I’ve never been a big fan of cruises and the reasons are many, but one particular issue is looming large in my mind these days.
In most of the world, it’s tough to get through a week without some form of wind and rain, or both, and this is absolutely true on the ocean. As a result, anyone on a seven-day cruise is going to experience a 52-magnitude earthquake at least once. It’s a thrill ride on steroids and a great reminder that even the largest vessel is a drop in the ocean. Shockingly, this little bit of excitement is never mentioned by the cruise lines in any of their ads.
Now that we’re deep into hurricane season, I think about the people who choose to experience this kind of torture, including those who live in places that are prone to natural calamities. Florida is in hurricane alley, more than half of New Orleans is below sea level, California is perpetually on fire and, sometimes, earthquakes, a huge swath of the country is always in drought, and there’s undoubtedly a hundred chronic disaster zones that have slipped my mind already.
Frankly, I feel a lot safer in Chicago. It’s not that we don’t have our challenges with rain and cold and sleet and hail, but let’s get real here. We have crime, absolutely, and it makes for nearly orgasmic coverage on cable news. But there are no sharks swimming in our streets, the water is clean, and we haven’t had an Armageddon Fire since 1871.
Regarding crime, by the way, let’s take a look at the stats from the past few years:
The five cities with the highest murder rates this year are St. Louis, Baltimore, New Orleans, Detroit and Cleveland. By state, the top five states to be murdered in during 2020 were Mississippi, Louisiana, Alabama, Missouri and Arkansas. Broaden the topic to include all violent crime and the top five are Monroe, Louisiana; Memphis, Tennessee; Detroit, Michigan; Saginaw, Michigan; and St. Louis, Missouri. The sources and specifics vary from year to year, but it’s rare to find Chicago on the top five list per capita, or the top ten, for that matter.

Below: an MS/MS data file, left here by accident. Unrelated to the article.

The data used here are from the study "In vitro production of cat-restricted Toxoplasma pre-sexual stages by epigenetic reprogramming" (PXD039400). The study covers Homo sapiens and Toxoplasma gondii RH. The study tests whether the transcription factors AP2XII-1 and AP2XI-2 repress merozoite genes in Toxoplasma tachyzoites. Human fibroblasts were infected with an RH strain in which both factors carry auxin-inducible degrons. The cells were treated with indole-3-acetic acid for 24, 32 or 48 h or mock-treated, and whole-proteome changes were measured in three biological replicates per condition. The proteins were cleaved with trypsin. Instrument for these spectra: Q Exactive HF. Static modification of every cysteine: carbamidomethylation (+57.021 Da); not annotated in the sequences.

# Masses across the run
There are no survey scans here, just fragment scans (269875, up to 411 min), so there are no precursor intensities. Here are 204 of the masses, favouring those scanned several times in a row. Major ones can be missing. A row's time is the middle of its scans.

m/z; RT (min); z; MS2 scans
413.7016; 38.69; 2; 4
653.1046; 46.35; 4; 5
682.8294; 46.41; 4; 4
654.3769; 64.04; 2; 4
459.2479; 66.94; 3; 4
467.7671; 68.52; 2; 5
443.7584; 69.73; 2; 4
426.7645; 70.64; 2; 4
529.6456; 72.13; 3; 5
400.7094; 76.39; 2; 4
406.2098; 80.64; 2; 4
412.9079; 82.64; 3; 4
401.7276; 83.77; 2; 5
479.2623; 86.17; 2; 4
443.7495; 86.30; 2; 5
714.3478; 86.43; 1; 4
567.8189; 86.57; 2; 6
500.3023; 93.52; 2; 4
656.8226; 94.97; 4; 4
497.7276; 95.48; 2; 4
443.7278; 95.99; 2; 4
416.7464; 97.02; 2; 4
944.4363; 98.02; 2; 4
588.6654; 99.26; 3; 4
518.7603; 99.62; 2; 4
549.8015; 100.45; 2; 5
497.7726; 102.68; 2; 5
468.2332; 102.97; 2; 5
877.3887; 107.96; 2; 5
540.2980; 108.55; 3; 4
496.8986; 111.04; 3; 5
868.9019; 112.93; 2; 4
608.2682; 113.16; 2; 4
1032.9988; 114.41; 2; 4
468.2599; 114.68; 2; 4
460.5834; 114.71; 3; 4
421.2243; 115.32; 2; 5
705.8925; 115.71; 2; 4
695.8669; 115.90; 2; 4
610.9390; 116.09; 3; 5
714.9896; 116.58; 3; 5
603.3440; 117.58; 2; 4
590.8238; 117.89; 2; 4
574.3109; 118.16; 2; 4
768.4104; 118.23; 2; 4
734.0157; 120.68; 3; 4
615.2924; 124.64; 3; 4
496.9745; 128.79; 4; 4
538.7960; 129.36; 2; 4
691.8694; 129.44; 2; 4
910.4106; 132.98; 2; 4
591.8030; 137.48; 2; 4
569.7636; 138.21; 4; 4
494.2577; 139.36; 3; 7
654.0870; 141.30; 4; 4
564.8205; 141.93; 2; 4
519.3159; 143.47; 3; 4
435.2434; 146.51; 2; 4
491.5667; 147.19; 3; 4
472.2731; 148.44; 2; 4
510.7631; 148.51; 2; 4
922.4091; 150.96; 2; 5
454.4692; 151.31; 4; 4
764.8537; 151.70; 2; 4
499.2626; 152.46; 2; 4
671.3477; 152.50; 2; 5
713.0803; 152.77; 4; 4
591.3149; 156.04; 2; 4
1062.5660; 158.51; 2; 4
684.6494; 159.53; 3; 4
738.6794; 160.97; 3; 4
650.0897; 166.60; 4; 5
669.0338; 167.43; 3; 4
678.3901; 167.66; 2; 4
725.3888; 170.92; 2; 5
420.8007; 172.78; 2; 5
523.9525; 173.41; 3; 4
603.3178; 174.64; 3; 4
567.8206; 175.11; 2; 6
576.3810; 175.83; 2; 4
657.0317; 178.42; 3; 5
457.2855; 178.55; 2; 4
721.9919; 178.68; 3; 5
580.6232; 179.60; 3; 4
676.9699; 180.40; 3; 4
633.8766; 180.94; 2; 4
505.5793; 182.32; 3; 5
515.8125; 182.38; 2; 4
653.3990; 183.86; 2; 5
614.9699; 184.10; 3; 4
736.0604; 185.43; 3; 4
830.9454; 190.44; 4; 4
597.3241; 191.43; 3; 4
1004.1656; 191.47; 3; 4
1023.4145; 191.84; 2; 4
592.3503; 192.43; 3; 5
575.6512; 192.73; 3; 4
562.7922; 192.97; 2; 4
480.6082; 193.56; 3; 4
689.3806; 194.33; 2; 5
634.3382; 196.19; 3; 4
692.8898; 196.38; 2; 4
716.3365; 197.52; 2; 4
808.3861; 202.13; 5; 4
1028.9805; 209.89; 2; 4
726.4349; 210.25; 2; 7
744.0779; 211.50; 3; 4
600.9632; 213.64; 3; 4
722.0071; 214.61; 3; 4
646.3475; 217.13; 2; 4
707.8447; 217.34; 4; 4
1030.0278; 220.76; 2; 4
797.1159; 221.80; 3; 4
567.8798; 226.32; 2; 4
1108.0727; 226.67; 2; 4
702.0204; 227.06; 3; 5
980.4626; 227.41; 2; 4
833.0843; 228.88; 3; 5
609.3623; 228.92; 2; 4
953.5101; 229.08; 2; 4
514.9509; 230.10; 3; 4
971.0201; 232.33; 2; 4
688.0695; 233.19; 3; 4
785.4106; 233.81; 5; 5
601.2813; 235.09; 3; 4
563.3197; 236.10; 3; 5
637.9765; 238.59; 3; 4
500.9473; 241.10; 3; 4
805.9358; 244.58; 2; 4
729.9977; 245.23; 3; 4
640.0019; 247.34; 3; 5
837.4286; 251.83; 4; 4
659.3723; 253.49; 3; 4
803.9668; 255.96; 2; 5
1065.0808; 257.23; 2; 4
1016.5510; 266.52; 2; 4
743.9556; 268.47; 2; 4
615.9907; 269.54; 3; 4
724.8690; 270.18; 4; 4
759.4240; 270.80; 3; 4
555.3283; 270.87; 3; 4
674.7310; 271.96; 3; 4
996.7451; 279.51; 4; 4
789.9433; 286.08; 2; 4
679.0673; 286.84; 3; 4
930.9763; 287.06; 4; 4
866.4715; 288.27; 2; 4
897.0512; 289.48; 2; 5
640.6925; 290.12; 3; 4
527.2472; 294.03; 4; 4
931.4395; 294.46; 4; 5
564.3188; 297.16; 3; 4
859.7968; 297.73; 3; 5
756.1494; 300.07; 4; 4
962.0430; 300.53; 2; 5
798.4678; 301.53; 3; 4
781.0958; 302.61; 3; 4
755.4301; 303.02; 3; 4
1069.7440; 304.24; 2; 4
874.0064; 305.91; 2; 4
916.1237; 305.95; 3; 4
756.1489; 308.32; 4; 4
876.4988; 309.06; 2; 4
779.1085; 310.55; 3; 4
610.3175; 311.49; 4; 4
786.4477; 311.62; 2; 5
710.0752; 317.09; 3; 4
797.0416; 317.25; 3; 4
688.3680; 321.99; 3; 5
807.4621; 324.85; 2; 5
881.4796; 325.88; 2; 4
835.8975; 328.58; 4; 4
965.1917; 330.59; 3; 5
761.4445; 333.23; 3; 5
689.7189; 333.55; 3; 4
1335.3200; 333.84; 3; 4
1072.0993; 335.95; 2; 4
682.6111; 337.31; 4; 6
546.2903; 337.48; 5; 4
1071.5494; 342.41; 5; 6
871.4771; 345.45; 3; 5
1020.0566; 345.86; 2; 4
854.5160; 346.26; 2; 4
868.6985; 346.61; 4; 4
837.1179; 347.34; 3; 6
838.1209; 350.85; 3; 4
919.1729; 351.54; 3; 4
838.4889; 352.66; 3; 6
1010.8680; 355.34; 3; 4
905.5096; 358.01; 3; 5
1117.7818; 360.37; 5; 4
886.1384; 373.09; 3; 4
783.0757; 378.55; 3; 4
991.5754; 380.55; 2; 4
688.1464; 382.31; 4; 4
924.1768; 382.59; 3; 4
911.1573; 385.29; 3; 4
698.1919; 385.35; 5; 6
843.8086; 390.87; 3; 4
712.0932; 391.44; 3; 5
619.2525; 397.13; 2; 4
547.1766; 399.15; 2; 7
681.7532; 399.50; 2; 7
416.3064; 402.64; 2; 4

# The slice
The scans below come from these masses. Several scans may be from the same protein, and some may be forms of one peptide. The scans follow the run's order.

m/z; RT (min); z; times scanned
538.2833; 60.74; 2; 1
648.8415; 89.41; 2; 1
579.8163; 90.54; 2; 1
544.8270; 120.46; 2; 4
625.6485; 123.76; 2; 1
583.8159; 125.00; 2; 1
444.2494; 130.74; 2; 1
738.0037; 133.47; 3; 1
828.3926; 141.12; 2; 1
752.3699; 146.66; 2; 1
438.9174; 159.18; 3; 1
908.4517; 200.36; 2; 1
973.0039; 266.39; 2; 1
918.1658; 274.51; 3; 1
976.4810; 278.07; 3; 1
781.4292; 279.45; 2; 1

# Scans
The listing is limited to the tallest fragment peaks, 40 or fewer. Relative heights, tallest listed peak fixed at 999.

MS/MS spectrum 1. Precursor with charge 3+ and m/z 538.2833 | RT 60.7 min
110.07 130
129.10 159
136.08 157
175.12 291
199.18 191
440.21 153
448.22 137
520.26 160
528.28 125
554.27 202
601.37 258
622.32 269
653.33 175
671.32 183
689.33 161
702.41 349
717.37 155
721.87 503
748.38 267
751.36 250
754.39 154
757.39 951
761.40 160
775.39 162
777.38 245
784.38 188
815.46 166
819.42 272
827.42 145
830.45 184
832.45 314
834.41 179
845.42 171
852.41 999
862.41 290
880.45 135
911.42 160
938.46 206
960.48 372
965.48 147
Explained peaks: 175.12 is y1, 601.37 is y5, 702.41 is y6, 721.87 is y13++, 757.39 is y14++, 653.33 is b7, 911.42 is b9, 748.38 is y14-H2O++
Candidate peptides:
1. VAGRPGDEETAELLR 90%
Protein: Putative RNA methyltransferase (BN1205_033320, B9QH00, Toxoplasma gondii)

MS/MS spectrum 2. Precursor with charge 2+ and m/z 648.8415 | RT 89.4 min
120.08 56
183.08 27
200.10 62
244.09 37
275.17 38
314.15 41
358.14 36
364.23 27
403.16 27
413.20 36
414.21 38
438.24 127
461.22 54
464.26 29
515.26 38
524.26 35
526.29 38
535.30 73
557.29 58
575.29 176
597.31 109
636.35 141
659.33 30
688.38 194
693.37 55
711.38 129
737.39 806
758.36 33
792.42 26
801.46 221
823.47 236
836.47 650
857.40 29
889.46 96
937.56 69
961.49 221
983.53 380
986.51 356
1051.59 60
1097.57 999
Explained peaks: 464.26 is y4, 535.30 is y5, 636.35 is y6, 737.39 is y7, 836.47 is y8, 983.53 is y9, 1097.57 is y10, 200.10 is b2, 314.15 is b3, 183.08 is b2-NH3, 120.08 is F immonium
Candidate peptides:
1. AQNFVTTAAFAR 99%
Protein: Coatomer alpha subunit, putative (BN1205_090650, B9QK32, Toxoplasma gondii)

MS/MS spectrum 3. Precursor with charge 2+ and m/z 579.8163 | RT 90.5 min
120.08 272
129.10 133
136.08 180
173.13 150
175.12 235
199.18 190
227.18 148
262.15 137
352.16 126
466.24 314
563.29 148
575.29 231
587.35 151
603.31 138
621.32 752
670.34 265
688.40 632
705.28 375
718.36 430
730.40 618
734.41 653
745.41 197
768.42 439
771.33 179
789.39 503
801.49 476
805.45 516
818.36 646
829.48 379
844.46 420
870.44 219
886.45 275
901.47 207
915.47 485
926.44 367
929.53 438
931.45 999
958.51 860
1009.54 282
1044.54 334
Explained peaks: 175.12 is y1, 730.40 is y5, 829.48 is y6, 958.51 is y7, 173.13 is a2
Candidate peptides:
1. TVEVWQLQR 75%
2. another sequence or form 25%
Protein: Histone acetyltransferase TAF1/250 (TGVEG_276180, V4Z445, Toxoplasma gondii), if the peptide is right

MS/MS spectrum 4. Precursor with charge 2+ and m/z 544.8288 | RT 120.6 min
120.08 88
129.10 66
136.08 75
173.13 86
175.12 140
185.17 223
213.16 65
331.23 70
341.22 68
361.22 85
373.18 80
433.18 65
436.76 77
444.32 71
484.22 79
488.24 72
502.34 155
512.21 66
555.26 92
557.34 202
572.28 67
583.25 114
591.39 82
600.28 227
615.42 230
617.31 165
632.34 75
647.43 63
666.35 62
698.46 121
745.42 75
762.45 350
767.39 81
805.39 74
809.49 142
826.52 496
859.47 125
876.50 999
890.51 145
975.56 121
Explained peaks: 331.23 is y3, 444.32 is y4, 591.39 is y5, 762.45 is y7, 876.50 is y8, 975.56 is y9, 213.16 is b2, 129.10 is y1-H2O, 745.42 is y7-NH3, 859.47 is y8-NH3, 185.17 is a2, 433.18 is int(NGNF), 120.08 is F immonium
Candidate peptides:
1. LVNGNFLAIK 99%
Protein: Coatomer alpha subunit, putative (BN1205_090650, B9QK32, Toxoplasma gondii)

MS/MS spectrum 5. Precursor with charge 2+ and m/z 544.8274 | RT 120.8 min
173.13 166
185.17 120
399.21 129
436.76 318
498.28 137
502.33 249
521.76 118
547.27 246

Yes, there is crime, and, yes, I am certain to become a victim a minute after I post this, but the reality is not even close to the myth. We’re safer walking down the street in Chicago than in more than a dozen other major cities that never seem to make the evening news.
Besides, there are steps I can take to reduce my risk when it comes to crime. I avoid walking down unlit streets at night with $100 bills sticking out of my pocket, for example, and I avoid picking fights with tattooed beasts when the bar is about to close. When it comes to natural disasters, though, my defensive strategies might not succeed as well.
Every so often, usually during the bleakness of winter, I’ll think about moving to a sunnier clime, a location where my bicycle tires would fail from overuse instead of dry rot. When I scroll through the listings, though, the pickings get very slim very fast. Of course, the competition with Chicago is already slanted in our favor.
We have the most vibrant live theater community in the country, a ton of great restaurants, world-class museums, incredibly convenient airport connections, clean water, and more than four million craft beer breweries. Yes, our taxes are high and some of our political leaders are legendary idiots, but we don’t have to worry about weekly hurricanes, forest fires or drought.
The next time a storm brings Lake Michigan into my living room, maybe I’ll rethink this whole thing. Until then, though, I’m staying put.
Regular readers know we just hype the crime statistics for Chicago to keep the town from getting overcrowded in summer. For more inside info on The City That (sometimes) Works, just click here to subscribe.
Who writes this stuff?
Dadwrites oozes from the warped mind of Michael Rosenbaum, an award-winning author who spends most of his time these days as a start-up business mentor, book coach, photographer and, mostly, a grandfather. All views are his alone, largely due to the fact that he can’t find anyone who agrees with him.